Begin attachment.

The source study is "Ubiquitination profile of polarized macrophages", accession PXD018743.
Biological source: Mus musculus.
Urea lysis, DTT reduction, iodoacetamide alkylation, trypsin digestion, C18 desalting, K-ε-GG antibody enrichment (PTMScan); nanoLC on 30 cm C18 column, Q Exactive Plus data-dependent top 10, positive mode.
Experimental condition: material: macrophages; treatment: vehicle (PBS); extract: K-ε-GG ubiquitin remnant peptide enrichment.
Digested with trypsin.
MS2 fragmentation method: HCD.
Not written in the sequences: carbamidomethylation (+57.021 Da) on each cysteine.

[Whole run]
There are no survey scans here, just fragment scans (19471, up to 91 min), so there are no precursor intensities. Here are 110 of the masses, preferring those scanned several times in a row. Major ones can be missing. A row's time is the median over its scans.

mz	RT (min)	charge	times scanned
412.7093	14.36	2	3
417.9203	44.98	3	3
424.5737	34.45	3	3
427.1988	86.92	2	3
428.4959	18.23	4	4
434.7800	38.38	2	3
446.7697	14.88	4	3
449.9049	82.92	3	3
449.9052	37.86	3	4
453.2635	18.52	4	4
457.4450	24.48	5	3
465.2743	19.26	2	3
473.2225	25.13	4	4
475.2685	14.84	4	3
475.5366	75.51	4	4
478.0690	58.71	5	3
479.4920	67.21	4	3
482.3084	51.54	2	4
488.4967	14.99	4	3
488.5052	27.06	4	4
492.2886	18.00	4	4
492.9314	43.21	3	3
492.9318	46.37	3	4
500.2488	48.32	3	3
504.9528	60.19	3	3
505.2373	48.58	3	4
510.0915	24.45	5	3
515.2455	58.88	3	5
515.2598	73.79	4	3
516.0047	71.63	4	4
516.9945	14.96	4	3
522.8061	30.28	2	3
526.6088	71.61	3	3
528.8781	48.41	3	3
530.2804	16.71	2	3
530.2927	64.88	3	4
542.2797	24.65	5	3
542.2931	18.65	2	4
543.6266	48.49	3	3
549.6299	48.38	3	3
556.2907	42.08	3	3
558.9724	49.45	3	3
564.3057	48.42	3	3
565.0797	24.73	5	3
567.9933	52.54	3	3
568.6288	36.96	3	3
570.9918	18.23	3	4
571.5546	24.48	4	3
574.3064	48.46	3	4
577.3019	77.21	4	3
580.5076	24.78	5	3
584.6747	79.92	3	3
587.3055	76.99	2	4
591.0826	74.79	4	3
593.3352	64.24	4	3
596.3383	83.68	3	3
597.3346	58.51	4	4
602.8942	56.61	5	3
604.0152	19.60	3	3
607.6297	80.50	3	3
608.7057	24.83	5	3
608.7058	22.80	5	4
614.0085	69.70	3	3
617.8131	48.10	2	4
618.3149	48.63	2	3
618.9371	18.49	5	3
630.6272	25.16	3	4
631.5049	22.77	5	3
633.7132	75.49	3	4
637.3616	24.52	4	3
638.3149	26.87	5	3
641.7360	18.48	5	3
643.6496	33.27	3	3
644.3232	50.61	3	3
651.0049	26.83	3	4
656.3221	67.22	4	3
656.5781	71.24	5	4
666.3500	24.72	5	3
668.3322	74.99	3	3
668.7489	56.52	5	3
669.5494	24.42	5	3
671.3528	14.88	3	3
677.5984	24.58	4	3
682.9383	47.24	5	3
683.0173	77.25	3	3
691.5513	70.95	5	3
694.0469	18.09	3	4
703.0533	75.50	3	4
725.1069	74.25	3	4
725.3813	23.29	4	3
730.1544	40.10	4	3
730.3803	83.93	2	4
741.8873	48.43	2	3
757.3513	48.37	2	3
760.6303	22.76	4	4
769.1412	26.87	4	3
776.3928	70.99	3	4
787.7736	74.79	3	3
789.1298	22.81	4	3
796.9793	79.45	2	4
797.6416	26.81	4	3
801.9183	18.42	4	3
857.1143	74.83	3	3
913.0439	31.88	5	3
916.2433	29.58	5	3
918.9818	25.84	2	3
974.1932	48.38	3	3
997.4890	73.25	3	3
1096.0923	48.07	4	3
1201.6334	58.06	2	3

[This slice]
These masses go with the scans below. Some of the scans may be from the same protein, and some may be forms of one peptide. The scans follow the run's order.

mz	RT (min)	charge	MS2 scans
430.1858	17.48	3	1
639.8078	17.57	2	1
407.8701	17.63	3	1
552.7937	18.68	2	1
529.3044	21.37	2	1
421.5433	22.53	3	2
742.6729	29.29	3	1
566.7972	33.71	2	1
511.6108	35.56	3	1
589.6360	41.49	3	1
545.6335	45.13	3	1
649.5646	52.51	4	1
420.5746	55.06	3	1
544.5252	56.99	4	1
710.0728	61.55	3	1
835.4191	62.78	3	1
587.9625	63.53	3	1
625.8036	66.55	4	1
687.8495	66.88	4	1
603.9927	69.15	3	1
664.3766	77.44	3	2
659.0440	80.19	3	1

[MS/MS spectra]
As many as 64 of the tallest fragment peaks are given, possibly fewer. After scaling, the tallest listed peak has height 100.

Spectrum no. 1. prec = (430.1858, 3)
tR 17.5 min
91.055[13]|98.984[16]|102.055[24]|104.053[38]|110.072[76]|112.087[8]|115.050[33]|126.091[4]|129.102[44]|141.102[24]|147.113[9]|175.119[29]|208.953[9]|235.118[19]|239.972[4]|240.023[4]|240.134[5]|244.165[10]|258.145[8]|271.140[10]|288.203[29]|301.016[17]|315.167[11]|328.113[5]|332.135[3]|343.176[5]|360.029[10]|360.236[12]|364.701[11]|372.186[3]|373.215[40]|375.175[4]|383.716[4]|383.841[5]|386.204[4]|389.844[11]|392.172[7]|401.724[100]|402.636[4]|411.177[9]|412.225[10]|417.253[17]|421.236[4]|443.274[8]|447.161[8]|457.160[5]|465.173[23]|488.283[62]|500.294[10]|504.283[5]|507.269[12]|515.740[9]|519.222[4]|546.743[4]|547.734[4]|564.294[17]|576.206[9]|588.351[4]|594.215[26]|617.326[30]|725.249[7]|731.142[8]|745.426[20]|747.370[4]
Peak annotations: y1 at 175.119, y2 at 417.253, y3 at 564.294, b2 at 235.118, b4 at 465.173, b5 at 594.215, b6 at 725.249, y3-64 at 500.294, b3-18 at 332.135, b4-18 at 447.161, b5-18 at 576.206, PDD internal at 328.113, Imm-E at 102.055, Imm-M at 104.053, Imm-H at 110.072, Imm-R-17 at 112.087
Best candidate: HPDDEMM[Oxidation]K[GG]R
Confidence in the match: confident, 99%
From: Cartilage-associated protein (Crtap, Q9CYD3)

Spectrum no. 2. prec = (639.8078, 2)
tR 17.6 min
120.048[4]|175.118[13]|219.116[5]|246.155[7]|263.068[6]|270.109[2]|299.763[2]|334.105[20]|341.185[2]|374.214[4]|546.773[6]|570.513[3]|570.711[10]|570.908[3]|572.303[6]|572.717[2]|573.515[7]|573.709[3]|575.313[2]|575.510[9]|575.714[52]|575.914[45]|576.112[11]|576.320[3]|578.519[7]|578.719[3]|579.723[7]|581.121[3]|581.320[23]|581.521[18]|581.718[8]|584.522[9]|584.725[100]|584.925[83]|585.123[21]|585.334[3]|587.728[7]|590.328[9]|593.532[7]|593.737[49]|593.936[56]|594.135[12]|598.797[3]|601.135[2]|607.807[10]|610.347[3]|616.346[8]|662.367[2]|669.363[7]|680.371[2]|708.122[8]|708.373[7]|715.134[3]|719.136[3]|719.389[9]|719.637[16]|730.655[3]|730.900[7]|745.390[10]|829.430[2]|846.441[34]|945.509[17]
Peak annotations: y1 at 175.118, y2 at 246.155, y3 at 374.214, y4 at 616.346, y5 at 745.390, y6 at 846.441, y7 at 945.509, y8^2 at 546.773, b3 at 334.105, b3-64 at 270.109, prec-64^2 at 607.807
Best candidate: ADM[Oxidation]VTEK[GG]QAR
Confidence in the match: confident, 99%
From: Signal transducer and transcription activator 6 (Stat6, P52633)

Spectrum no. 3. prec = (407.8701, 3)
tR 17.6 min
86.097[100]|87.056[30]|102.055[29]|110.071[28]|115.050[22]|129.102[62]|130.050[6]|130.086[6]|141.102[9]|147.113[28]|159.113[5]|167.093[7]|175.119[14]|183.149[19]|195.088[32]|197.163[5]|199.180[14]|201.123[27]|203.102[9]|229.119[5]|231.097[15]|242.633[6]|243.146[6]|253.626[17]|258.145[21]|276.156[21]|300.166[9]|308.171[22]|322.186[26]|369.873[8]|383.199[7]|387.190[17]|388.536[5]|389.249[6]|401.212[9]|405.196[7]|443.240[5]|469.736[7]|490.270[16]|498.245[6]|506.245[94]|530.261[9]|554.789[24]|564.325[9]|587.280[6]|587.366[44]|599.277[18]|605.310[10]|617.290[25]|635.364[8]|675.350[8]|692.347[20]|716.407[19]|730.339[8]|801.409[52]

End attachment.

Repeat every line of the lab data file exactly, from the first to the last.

The source study is "Ubiquitination profile of polarized macrophages", accession PXD018743.
Biological source: Mus musculus.
Urea lysis, DTT reduction, iodoacetamide alkylation, trypsin digestion, C18 desalting, K-ε-GG antibody enrichment (PTMScan); nanoLC on 30 cm C18 column, Q Exactive Plus data-dependent top 10, positive mode.
Experimental condition: material: macrophages; treatment: vehicle (PBS); extract: K-ε-GG ubiquitin remnant peptide enrichment.
Digested with trypsin.
MS2 fragmentation method: HCD.
Not written in the sequences: carbamidomethylation (+57.021 Da) on each cysteine.

[Whole run]
There are no survey scans here, just fragment scans (19471, up to 91 min), so there are no precursor intensities. Here are 110 of the masses, preferring those scanned several times in a row. Major ones can be missing. A row's time is the median over its scans.

mz	RT (min)	charge	times scanned
412.7093	14.36	2	3
417.9203	44.98	3	3
424.5737	34.45	3	3
427.1988	86.92	2	3
428.4959	18.23	4	4
434.7800	38.38	2	3
446.7697	14.88	4	3
449.9049	82.92	3	3
449.9052	37.86	3	4
453.2635	18.52	4	4
457.4450	24.48	5	3
465.2743	19.26	2	3
473.2225	25.13	4	4
475.2685	14.84	4	3
475.5366	75.51	4	4
478.0690	58.71	5	3
479.4920	67.21	4	3
482.3084	51.54	2	4
488.4967	14.99	4	3
488.5052	27.06	4	4
492.2886	18.00	4	4
492.9314	43.21	3	3
492.9318	46.37	3	4
500.2488	48.32	3	3
504.9528	60.19	3	3
505.2373	48.58	3	4
510.0915	24.45	5	3
515.2455	58.88	3	5
515.2598	73.79	4	3
516.0047	71.63	4	4
516.9945	14.96	4	3
522.8061	30.28	2	3
526.6088	71.61	3	3
528.8781	48.41	3	3
530.2804	16.71	2	3
530.2927	64.88	3	4
542.2797	24.65	5	3
542.2931	18.65	2	4
543.6266	48.49	3	3
549.6299	48.38	3	3
556.2907	42.08	3	3
558.9724	49.45	3	3
564.3057	48.42	3	3
565.0797	24.73	5	3
567.9933	52.54	3	3
568.6288	36.96	3	3
570.9918	18.23	3	4
571.5546	24.48	4	3
574.3064	48.46	3	4
577.3019	77.21	4	3
580.5076	24.78	5	3
584.6747	79.92	3	3
587.3055	76.99	2	4
591.0826	74.79	4	3
593.3352	64.24	4	3
596.3383	83.68	3	3
597.3346	58.51	4	4
602.8942	56.61	5	3
604.0152	19.60	3	3
607.6297	80.50	3	3
608.7057	24.83	5	3
608.7058	22.80	5	4
614.0085	69.70	3	3
617.8131	48.10	2	4
618.3149	48.63	2	3
618.9371	18.49	5	3
630.6272	25.16	3	4
631.5049	22.77	5	3
633.7132	75.49	3	4
637.3616	24.52	4	3
638.3149	26.87	5	3
641.7360	18.48	5	3
643.6496	33.27	3	3
644.3232	50.61	3	3
651.0049	26.83	3	4
656.3221	67.22	4	3
656.5781	71.24	5	4
666.3500	24.72	5	3
668.3322	74.99	3	3
668.7489	56.52	5	3
669.5494	24.42	5	3
671.3528	14.88	3	3
677.5984	24.58	4	3
682.9383	47.24	5	3
683.0173	77.25	3	3
691.5513	70.95	5	3
694.0469	18.09	3	4
703.0533	75.50	3	4
725.1069	74.25	3	4
725.3813	23.29	4	3
730.1544	40.10	4	3
730.3803	83.93	2	4
741.8873	48.43	2	3
757.3513	48.37	2	3
760.6303	22.76	4	4
769.1412	26.87	4	3
776.3928	70.99	3	4
787.7736	74.79	3	3
789.1298	22.81	4	3
796.9793	79.45	2	4
797.6416	26.81	4	3
801.9183	18.42	4	3
857.1143	74.83	3	3
913.0439	31.88	5	3
916.2433	29.58	5	3
918.9818	25.84	2	3
974.1932	48.38	3	3
997.4890	73.25	3	3
1096.0923	48.07	4	3
1201.6334	58.06	2	3

[This slice]
These masses go with the scans below. Some of the scans may be from the same protein, and some may be forms of one peptide. The scans follow the run's order.

mz	RT (min)	charge	MS2 scans
430.1858	17.48	3	1
639.8078	17.57	2	1
407.8701	17.63	3	1
552.7937	18.68	2	1
529.3044	21.37	2	1
421.5433	22.53	3	2
742.6729	29.29	3	1
566.7972	33.71	2	1
511.6108	35.56	3	1
589.6360	41.49	3	1
545.6335	45.13	3	1
649.5646	52.51	4	1
420.5746	55.06	3	1
544.5252	56.99	4	1
710.0728	61.55	3	1
835.4191	62.78	3	1
587.9625	63.53	3	1
625.8036	66.55	4	1
687.8495	66.88	4	1
603.9927	69.15	3	1
664.3766	77.44	3	2
659.0440	80.19	3	1

[MS/MS spectra]
As many as 64 of the tallest fragment peaks are given, possibly fewer. After scaling, the tallest listed peak has height 100.

Spectrum no. 1. prec = (430.1858, 3)
tR 17.5 min
91.055[13]|98.984[16]|102.055[24]|104.053[38]|110.072[76]|112.087[8]|115.050[33]|126.091[4]|129.102[44]|141.102[24]|147.113[9]|175.119[29]|208.953[9]|235.118[19]|239.972[4]|240.023[4]|240.134[5]|244.165[10]|258.145[8]|271.140[10]|288.203[29]|301.016[17]|315.167[11]|328.113[5]|332.135[3]|343.176[5]|360.029[10]|360.236[12]|364.701[11]|372.186[3]|373.215[40]|375.175[4]|383.716[4]|383.841[5]|386.204[4]|389.844[11]|392.172[7]|401.724[100]|402.636[4]|411.177[9]|412.225[10]|417.253[17]|421.236[4]|443.274[8]|447.161[8]|457.160[5]|465.173[23]|488.283[62]|500.294[10]|504.283[5]|507.269[12]|515.740[9]|519.222[4]|546.743[4]|547.734[4]|564.294[17]|576.206[9]|588.351[4]|594.215[26]|617.326[30]|725.249[7]|731.142[8]|745.426[20]|747.370[4]
Peak annotations: y1 at 175.119, y2 at 417.253, y3 at 564.294, b2 at 235.118, b4 at 465.173, b5 at 594.215, b6 at 725.249, y3-64 at 500.294, b3-18 at 332.135, b4-18 at 447.161, b5-18 at 576.206, PDD internal at 328.113, Imm-E at 102.055, Imm-M at 104.053, Imm-H at 110.072, Imm-R-17 at 112.087
Best candidate: HPDDEMM[Oxidation]K[GG]R
Confidence in the match: confident, 99%
From: Cartilage-associated protein (Crtap, Q9CYD3)

Spectrum no. 2. prec = (639.8078, 2)
tR 17.6 min
120.048[4]|175.118[13]|219.116[5]|246.155[7]|263.068[6]|270.109[2]|299.763[2]|334.105[20]|341.185[2]|374.214[4]|546.773[6]|570.513[3]|570.711[10]|570.908[3]|572.303[6]|572.717[2]|573.515[7]|573.709[3]|575.313[2]|575.510[9]|575.714[52]|575.914[45]|576.112[11]|576.320[3]|578.519[7]|578.719[3]|579.723[7]|581.121[3]|581.320[23]|581.521[18]|581.718[8]|584.522[9]|584.725[100]|584.925[83]|585.123[21]|585.334[3]|587.728[7]|590.328[9]|593.532[7]|593.737[49]|593.936[56]|594.135[12]|598.797[3]|601.135[2]|607.807[10]|610.347[3]|616.346[8]|662.367[2]|669.363[7]|680.371[2]|708.122[8]|708.373[7]|715.134[3]|719.136[3]|719.389[9]|719.637[16]|730.655[3]|730.900[7]|745.390[10]|829.430[2]|846.441[34]|945.509[17]
Peak annotations: y1 at 175.118, y2 at 246.155, y3 at 374.214, y4 at 616.346, y5 at 745.390, y6 at 846.441, y7 at 945.509, y8^2 at 546.773, b3 at 334.105, b3-64 at 270.109, prec-64^2 at 607.807
Best candidate: ADM[Oxidation]VTEK[GG]QAR
Confidence in the match: confident, 99%
From: Signal transducer and transcription activator 6 (Stat6, P52633)

Spectrum no. 3. prec = (407.8701, 3)
tR 17.6 min
86.097[100]|87.056[30]|102.055[29]|110.071[28]|115.050[22]|129.102[62]|130.050[6]|130.086[6]|141.102[9]|147.113[28]|159.113[5]|167.093[7]|175.119[14]|183.149[19]|195.088[32]|197.163[5]|199.180[14]|201.123[27]|203.102[9]|229.119[5]|231.097[15]|242.633[6]|243.146[6]|253.626[17]|258.145[21]|276.156[21]|300.166[9]|308.171[22]|322.186[26]|369.873[8]|383.199[7]|387.190[17]|388.536[5]|389.249[6]|401.212[9]|405.196[7]|443.240[5]|469.736[7]|490.270[16]|498.245[6]|506.245[94]|530.261[9]|554.789[24]|564.325[9]|587.280[6]|587.366[44]|599.277[18]|605.310[10]|617.290[25]|635.364[8]|675.350[8]|692.347[20]|716.407[19]|730.339[8]|801.409[52]